Childhood Imagination Sows Seeds of Future Brilliance
Meet & Greet John Zunski on the OB
Life can’t be encapsulated into a single genre, neither can John Zunski’s novels. From stories of impossible love to forays into the darkest recesses of the mind, Zunski explores the human experience. We all know life is often wondrous and at other times challenging, sometimes horrifying – John’s characters are not immune, often thrust into situations a reader wouldn’t wish upon an enemy. A reader experiences the richness of the character’s feelings, understands their fears, celebrates their triumphs, shares their joys, joins them in laughter and in tears. Like friends, his characters may find a place in a reader’s heart.
Characters are but one element in John’s work. Like a rollercoaster, his stories aren’t for the faint of heart. His stories elicit reactions from the reader as they’re whisked through the twists, turns, and loops of his novels. A reader may laugh, cry, feel repulsed and rejoice within a chapter.
John believes that creating engrossing fiction entails weaving a web of elaborate lies and presenting them to the reader in a believable fashion. “It is the job of a fiction writer to lie to the reader – but to do so in such a manner that the reader is appreciative of being entangled in a beautiful web of embellishment.”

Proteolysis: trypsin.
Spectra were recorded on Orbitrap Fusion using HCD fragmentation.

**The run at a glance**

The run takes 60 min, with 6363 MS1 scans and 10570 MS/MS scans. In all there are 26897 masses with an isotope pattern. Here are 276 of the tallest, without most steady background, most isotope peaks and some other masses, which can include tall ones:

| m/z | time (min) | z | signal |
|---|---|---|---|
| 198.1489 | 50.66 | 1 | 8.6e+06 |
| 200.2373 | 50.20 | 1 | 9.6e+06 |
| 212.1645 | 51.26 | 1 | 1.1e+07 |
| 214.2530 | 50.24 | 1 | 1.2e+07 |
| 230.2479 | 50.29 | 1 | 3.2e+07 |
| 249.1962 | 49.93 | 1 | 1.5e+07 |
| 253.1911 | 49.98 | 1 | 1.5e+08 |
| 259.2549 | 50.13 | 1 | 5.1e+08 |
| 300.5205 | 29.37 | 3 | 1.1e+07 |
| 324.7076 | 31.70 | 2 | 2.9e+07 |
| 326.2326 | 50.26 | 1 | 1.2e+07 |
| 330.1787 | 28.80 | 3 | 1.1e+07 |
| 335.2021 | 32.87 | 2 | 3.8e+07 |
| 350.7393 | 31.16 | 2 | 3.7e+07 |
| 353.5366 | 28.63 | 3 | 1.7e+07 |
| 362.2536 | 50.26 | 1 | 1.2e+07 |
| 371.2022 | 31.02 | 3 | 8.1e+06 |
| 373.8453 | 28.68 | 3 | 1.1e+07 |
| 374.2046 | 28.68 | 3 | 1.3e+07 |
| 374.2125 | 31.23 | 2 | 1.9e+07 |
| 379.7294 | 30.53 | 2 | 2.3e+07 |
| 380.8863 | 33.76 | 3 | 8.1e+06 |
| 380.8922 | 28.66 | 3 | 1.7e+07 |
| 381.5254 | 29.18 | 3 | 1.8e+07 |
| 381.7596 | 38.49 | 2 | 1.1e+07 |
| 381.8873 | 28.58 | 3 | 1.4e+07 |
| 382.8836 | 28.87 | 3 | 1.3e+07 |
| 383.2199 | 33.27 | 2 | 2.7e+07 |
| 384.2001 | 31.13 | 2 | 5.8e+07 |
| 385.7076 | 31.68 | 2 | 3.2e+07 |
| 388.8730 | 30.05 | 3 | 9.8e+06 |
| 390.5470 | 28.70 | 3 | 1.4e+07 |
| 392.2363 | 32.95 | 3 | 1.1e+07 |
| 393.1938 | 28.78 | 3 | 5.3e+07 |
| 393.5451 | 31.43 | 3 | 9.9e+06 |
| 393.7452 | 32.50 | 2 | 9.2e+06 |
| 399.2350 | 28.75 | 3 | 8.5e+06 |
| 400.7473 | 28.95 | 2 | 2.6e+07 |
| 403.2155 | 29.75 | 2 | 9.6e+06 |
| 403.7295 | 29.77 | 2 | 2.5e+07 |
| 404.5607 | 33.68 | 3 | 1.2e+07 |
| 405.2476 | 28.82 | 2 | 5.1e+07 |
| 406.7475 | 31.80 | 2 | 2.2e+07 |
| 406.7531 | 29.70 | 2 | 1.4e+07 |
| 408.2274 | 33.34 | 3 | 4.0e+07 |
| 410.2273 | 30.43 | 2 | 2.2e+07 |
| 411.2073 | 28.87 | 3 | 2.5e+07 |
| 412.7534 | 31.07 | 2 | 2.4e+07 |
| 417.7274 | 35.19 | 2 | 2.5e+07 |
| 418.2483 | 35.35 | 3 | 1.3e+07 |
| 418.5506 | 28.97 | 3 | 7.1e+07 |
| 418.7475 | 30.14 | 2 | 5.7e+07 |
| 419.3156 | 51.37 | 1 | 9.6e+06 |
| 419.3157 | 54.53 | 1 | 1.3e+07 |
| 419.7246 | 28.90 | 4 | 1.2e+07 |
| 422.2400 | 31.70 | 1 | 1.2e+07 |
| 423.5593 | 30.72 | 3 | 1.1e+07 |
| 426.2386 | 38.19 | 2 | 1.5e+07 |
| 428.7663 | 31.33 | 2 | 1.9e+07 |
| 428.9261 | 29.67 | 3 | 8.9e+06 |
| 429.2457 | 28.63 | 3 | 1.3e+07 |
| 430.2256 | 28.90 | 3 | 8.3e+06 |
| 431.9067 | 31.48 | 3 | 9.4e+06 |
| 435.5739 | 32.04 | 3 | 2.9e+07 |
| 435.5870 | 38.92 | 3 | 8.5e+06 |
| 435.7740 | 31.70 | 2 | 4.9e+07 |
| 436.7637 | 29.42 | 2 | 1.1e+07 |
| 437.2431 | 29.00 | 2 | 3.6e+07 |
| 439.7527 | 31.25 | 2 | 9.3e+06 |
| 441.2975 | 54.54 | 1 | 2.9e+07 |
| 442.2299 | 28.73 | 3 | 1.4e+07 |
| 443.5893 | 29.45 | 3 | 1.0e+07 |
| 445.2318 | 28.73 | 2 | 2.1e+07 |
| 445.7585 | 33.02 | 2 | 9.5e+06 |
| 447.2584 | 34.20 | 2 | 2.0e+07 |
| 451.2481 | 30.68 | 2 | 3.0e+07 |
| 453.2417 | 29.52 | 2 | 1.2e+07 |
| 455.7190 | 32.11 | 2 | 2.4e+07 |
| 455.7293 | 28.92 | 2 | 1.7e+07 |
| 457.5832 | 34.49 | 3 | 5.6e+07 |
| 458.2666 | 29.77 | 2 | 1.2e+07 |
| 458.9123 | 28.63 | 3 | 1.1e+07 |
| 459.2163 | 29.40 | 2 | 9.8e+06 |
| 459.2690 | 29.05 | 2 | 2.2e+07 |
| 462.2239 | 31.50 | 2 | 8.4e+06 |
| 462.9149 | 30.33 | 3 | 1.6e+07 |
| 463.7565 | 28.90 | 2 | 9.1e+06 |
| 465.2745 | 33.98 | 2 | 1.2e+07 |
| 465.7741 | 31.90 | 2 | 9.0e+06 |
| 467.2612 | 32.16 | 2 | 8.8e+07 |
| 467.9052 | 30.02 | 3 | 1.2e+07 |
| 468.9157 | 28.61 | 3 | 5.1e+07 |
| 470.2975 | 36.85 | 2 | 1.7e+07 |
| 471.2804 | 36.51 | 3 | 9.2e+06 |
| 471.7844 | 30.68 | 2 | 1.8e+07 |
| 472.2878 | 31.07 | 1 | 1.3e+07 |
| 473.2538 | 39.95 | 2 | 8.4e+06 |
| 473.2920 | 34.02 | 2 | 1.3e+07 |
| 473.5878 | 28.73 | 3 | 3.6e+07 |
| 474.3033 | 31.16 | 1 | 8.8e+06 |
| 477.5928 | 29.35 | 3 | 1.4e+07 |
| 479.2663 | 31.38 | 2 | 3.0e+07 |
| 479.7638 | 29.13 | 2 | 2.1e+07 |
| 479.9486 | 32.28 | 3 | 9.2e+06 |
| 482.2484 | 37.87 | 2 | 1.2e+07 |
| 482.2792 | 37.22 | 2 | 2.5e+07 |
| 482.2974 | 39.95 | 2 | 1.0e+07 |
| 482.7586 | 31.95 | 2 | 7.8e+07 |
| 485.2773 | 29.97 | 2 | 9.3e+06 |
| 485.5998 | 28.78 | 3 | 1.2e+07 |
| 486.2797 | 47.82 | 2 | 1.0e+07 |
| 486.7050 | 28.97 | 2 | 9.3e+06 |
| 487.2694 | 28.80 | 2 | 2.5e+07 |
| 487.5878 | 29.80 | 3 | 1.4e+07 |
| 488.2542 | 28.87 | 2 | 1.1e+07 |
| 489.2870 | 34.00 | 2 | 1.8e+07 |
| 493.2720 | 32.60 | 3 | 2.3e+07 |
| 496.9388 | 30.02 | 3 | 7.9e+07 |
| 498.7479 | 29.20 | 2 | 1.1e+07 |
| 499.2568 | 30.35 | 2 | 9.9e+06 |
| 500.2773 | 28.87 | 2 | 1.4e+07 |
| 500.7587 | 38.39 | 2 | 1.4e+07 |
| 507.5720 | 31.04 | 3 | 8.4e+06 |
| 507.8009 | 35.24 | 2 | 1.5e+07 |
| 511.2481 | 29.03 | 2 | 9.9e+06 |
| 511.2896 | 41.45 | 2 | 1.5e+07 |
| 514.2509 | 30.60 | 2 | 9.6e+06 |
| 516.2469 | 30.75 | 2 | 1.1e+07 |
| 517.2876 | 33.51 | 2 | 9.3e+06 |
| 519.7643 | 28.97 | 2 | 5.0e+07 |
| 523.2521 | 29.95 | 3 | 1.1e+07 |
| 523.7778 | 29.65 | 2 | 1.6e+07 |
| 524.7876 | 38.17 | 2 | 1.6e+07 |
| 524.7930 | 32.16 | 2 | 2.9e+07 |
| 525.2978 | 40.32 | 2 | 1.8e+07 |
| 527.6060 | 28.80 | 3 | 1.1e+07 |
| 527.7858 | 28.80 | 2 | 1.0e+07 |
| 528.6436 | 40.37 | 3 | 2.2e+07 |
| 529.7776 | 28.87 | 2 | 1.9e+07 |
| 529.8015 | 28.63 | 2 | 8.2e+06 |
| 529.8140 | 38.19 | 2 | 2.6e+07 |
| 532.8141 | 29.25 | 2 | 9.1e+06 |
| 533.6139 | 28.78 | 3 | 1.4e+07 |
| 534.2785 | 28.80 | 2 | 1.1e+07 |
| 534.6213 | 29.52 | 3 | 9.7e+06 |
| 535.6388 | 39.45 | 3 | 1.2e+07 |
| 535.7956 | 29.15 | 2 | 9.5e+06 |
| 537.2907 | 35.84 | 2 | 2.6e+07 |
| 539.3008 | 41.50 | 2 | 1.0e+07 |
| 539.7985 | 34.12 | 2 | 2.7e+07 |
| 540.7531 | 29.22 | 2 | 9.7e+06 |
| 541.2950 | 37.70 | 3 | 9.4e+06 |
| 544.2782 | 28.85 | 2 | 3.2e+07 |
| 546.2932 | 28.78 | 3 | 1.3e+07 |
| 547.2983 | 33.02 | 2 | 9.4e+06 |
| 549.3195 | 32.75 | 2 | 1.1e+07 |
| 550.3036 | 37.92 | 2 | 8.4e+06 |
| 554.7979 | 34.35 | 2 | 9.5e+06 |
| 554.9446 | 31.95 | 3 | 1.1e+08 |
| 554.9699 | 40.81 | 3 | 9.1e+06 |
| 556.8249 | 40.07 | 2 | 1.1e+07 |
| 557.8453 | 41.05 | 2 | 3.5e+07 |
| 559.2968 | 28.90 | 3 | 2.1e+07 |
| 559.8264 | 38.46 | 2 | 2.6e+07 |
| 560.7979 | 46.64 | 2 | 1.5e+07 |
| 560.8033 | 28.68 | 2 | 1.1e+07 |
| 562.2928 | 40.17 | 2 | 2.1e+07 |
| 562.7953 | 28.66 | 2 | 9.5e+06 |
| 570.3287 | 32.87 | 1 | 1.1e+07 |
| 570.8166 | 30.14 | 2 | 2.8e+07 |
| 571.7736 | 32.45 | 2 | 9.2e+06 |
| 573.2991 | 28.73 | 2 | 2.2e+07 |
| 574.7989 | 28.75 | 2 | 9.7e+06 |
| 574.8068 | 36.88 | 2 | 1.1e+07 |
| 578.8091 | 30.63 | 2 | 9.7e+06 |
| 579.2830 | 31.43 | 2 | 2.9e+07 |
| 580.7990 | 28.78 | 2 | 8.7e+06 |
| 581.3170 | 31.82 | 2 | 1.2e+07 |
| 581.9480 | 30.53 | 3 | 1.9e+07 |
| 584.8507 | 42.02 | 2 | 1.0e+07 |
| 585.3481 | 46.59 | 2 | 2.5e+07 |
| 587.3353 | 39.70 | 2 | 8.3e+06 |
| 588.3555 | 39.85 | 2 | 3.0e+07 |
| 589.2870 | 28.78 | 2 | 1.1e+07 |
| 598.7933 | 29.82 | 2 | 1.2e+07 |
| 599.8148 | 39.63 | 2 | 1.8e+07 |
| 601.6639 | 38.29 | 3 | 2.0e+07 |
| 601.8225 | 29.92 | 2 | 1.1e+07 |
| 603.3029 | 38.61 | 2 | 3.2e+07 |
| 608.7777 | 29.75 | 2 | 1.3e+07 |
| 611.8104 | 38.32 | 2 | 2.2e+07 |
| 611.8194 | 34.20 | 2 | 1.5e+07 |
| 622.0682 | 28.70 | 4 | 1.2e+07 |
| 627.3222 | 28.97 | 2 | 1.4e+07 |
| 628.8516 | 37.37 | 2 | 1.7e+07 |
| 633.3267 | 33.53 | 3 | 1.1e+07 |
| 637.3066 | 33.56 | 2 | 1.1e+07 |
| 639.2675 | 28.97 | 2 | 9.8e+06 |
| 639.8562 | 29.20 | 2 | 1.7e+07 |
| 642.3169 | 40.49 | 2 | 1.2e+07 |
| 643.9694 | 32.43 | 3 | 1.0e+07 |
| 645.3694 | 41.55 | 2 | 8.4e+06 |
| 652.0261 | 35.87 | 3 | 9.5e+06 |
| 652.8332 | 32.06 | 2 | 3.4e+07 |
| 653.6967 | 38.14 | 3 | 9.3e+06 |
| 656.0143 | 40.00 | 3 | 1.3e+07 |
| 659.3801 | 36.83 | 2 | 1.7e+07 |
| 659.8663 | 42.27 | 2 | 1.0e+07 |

John’s first novel, Cemetery Street, is a glimpse into the happiness and tragedy that accompanies us as we navigate our way through the minefields of adolescence into the indecisiveness of early adulthood. The following is from novelist Daniel Shortell’s critique: “Cemetery Street has several themes, but, at its core, it is a tale of love that never bloomed in a manner befitting the protagonist. The story is told from the perspective of James Morrison and begins with him, as an adult, reflecting on the loss of a childhood friend-cum-confidant-cum-lover. The story quickly takes root in James’ past where Zunski pieces together the trials and tribulations of the teenage years, as experienced by James and his close knit group of friends, growing up in the shadows of a cemetery. A cemetery which, throughout the story, provides a constant reminder of the fragility and sometimes abbreviated nature of life.”
Zunski’s storytelling strong hand lies in his suppression of the reveal, choosing instead to focus on character development – diving deep into their thoughts, troubles, and challenges. It is done with a certain finesse that allows the reader to become a witness to events rather than merely a page turning machine.
Zunski’s second work, Shangri-La Trailer Park is a gritty, yet humorous look into the underbelly of society. At its core it is a tale of redemption, in which the protagonist is offered a second chance to prevent a needless death. Rooted in rural culture and sprinkled with Blackfoot mythology, Shangri-La Trailer Park challenges one’s social mores while taking the reader on a wild ride into the dark side of the mind.
In his writing, John challenges his own believes and morals. “If something I write elicits a personal reaction, I know I’m onto something; I take a deep breath, hold it and continue down that path, trusting the muse will not lead me astray.”
John’s worst fear? “To one day wake up a character in one of my stories.”